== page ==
Guide dogs are service dogs that are trained to assist a blind or visually impaired individual. They are truly remarkable and heroic companions that allow their human partner freedoms they may not be able to enjoy otherwise. A guide dog is by definition a service dog which is under federal regulations which allow the animal to accompany their owner in establishments where dogs are not normally allowed. In 2010 the US Attorney General Eric Holder redefined the definition of Service Dog to include dogs that perform other functions outside of the duties of a guide dog. This gives the same access regulations to dogs that help with mobility, medical alert, hearing impaired.
Guide dogs for the blind are trained to lead a person around obstacles. They are also trained in “intelligence disobedience”, which means the dog will refuse a command that puts the person in any danger. That’s pretty incredible, to be able to train an animal to make a decision that will save someone’s life despite the command given. The skills of a guide dog include leading a person, stopping for changes in elevation such as curbs or stairs, stopping before overhanging obstacles and avoiding obstacles on the ground. Guide dogs cannot read or evaluate traffic signs nor act as a navigator on unfamiliar routes.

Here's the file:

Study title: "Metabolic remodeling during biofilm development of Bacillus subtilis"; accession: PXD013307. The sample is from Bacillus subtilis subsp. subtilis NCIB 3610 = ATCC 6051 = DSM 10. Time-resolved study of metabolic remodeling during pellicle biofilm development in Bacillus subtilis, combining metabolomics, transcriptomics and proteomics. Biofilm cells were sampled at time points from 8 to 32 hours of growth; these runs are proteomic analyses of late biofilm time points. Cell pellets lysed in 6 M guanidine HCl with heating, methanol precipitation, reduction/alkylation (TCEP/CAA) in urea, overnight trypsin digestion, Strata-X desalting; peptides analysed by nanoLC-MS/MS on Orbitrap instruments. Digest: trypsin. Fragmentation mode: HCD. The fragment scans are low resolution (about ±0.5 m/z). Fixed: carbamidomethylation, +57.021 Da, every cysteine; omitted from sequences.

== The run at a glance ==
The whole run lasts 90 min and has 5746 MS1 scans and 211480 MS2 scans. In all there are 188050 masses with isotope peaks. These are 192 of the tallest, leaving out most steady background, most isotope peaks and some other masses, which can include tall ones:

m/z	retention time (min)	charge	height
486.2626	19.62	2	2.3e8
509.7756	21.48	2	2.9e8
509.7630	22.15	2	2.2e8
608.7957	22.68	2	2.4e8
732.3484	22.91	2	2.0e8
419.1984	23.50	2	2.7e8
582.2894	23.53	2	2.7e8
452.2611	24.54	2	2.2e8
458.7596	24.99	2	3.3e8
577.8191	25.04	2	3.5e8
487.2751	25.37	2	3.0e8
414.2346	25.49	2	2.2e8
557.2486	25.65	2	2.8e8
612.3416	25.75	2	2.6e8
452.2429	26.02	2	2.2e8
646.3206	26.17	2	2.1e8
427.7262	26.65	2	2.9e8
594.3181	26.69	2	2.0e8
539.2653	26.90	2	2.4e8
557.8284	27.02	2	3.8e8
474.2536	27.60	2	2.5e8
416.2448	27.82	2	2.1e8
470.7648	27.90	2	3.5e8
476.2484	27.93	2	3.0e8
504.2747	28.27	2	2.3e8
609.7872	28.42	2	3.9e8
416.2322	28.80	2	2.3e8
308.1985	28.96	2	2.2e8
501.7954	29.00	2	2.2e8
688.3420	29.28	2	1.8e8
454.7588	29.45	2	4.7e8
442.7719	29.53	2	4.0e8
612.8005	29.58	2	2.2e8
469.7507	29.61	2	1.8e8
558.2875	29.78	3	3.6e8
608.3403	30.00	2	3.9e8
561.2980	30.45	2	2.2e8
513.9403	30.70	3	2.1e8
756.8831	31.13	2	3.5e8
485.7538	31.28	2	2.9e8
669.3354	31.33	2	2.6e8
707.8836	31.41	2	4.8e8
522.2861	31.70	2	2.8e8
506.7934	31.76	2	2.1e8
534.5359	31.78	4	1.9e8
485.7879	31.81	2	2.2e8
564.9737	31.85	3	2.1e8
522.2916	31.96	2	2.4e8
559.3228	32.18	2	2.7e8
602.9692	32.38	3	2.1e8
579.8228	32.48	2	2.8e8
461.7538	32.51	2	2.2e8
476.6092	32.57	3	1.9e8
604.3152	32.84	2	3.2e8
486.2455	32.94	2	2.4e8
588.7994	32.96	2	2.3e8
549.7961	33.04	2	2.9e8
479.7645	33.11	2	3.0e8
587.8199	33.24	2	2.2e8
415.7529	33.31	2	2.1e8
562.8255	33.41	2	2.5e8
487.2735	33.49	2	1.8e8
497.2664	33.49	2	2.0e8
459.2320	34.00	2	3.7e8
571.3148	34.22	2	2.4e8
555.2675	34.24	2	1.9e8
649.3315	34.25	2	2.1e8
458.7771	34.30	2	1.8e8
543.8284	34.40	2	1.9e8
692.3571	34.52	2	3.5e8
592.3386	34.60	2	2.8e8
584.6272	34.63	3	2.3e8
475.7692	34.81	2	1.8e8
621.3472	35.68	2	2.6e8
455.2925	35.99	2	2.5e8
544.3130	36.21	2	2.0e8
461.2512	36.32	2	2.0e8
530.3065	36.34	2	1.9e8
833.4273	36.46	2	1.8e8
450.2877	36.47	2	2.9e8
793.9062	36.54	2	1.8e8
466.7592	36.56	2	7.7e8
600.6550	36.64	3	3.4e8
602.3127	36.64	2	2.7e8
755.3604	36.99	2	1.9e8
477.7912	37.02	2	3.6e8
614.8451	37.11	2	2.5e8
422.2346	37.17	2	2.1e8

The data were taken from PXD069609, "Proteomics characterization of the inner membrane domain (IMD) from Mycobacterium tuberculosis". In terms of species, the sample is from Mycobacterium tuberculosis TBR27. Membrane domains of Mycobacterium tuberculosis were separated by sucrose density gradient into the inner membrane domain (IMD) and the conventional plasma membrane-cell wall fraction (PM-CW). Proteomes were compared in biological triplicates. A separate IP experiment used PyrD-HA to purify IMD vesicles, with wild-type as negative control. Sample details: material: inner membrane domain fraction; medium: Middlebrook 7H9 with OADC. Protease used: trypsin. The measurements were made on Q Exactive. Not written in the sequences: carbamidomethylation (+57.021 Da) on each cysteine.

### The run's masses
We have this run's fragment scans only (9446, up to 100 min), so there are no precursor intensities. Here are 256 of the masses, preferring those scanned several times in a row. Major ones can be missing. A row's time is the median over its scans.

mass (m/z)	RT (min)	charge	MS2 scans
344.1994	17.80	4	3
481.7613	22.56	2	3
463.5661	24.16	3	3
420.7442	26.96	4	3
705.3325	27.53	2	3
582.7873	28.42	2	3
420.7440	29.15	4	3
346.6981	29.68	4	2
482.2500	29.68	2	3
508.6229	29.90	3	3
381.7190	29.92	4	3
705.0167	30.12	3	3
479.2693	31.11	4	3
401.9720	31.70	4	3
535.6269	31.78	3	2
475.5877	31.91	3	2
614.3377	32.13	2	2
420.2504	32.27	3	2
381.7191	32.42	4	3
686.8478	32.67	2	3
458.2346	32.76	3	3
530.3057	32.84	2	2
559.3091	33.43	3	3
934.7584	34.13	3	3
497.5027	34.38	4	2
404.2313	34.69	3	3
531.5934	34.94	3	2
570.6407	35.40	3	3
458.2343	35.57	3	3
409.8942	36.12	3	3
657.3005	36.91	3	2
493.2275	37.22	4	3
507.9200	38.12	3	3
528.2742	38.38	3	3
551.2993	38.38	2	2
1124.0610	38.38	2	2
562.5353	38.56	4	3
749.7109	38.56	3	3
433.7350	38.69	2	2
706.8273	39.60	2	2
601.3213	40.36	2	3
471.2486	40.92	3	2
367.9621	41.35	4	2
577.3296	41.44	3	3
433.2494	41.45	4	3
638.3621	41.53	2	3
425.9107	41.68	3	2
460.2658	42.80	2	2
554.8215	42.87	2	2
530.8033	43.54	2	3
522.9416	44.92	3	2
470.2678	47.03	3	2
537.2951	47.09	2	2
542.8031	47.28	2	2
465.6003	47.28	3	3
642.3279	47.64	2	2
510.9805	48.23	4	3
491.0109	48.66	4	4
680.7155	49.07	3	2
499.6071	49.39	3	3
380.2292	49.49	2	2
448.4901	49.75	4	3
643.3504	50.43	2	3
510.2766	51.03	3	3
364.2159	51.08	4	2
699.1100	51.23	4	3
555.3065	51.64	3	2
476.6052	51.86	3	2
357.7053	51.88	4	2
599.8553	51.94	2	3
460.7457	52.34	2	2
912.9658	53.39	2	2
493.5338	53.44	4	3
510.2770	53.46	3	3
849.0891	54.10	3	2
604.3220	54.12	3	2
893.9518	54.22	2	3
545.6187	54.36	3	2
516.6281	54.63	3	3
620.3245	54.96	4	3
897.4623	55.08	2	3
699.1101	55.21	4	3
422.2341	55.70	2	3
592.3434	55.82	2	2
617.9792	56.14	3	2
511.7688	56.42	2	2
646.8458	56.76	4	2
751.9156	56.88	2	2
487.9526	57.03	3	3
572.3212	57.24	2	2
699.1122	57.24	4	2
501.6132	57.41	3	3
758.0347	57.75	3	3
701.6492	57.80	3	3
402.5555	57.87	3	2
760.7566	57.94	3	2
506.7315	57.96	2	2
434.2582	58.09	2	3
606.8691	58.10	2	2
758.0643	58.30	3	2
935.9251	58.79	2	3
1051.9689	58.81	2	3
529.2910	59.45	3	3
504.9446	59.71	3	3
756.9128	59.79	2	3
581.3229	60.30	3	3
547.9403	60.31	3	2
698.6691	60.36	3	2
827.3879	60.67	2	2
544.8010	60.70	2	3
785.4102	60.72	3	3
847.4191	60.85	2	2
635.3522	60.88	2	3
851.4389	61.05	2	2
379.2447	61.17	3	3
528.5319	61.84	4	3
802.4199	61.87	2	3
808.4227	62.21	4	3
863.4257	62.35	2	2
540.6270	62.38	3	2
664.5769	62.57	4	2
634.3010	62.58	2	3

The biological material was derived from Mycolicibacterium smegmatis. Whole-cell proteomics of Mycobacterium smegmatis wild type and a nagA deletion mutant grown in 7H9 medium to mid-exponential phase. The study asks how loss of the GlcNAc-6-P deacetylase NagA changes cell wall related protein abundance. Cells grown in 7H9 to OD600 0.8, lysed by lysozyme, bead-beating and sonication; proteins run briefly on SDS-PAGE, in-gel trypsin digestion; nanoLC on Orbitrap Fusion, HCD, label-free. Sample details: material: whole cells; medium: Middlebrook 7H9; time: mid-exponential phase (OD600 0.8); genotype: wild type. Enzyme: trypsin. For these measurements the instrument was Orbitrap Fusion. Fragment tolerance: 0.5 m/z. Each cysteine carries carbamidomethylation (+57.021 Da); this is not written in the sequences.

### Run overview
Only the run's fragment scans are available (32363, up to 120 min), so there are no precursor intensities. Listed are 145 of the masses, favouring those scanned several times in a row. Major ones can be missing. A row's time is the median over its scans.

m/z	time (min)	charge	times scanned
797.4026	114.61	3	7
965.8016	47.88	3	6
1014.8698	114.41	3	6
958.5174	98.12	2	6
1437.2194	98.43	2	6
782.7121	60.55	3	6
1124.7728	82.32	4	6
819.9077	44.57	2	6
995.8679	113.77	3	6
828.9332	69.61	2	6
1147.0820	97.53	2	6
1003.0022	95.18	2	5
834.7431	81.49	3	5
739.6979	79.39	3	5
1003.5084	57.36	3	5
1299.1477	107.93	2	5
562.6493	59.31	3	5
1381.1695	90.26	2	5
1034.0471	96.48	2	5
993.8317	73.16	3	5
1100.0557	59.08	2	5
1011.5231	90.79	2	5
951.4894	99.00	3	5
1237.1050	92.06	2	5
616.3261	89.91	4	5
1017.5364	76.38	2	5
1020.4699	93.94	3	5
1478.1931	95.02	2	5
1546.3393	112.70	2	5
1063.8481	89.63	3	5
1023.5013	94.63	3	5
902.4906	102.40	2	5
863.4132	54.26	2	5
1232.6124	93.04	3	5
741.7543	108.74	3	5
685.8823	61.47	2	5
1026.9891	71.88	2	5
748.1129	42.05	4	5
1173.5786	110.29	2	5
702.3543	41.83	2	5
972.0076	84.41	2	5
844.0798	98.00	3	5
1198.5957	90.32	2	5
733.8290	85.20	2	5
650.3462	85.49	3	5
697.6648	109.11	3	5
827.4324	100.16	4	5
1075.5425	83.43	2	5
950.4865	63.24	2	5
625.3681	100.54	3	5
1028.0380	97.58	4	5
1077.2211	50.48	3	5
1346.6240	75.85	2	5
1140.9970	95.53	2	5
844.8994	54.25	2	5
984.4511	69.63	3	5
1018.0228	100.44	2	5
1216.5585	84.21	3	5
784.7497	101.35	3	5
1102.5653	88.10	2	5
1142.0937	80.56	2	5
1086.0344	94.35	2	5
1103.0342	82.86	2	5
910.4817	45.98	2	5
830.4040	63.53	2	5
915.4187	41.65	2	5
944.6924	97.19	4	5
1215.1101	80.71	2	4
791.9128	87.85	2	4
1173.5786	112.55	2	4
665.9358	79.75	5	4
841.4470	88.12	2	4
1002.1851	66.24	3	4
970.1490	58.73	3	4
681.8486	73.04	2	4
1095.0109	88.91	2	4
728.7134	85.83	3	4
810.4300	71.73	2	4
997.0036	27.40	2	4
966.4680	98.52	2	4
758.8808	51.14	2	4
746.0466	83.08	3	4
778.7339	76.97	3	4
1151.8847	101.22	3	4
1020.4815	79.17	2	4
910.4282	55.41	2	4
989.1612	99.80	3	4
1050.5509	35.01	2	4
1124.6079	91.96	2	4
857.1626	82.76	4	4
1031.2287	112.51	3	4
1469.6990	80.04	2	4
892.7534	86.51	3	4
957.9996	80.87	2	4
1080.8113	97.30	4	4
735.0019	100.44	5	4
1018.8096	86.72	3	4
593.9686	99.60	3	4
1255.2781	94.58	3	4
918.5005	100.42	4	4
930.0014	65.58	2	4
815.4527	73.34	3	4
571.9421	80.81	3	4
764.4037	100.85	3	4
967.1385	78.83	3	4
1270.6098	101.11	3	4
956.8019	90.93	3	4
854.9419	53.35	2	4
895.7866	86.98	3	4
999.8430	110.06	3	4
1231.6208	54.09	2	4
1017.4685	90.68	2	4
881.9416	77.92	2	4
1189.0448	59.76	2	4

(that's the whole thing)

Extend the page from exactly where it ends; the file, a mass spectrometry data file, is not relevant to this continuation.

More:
The human, guide dog partnership is a team effort where the person decides where the team is to go and the guide dog facilitates how the team will safely go to said destination.
A guide dog is one amazing animal that allows their human partner freedoms a visually impaired person may never experience without the dogs help. They are trained to aid a blind or visually impaired person negotiate the world outside to be able to live a reasonably normal life. A guide dog is a servant, partner and companion that provides the most valuable of services to humanity.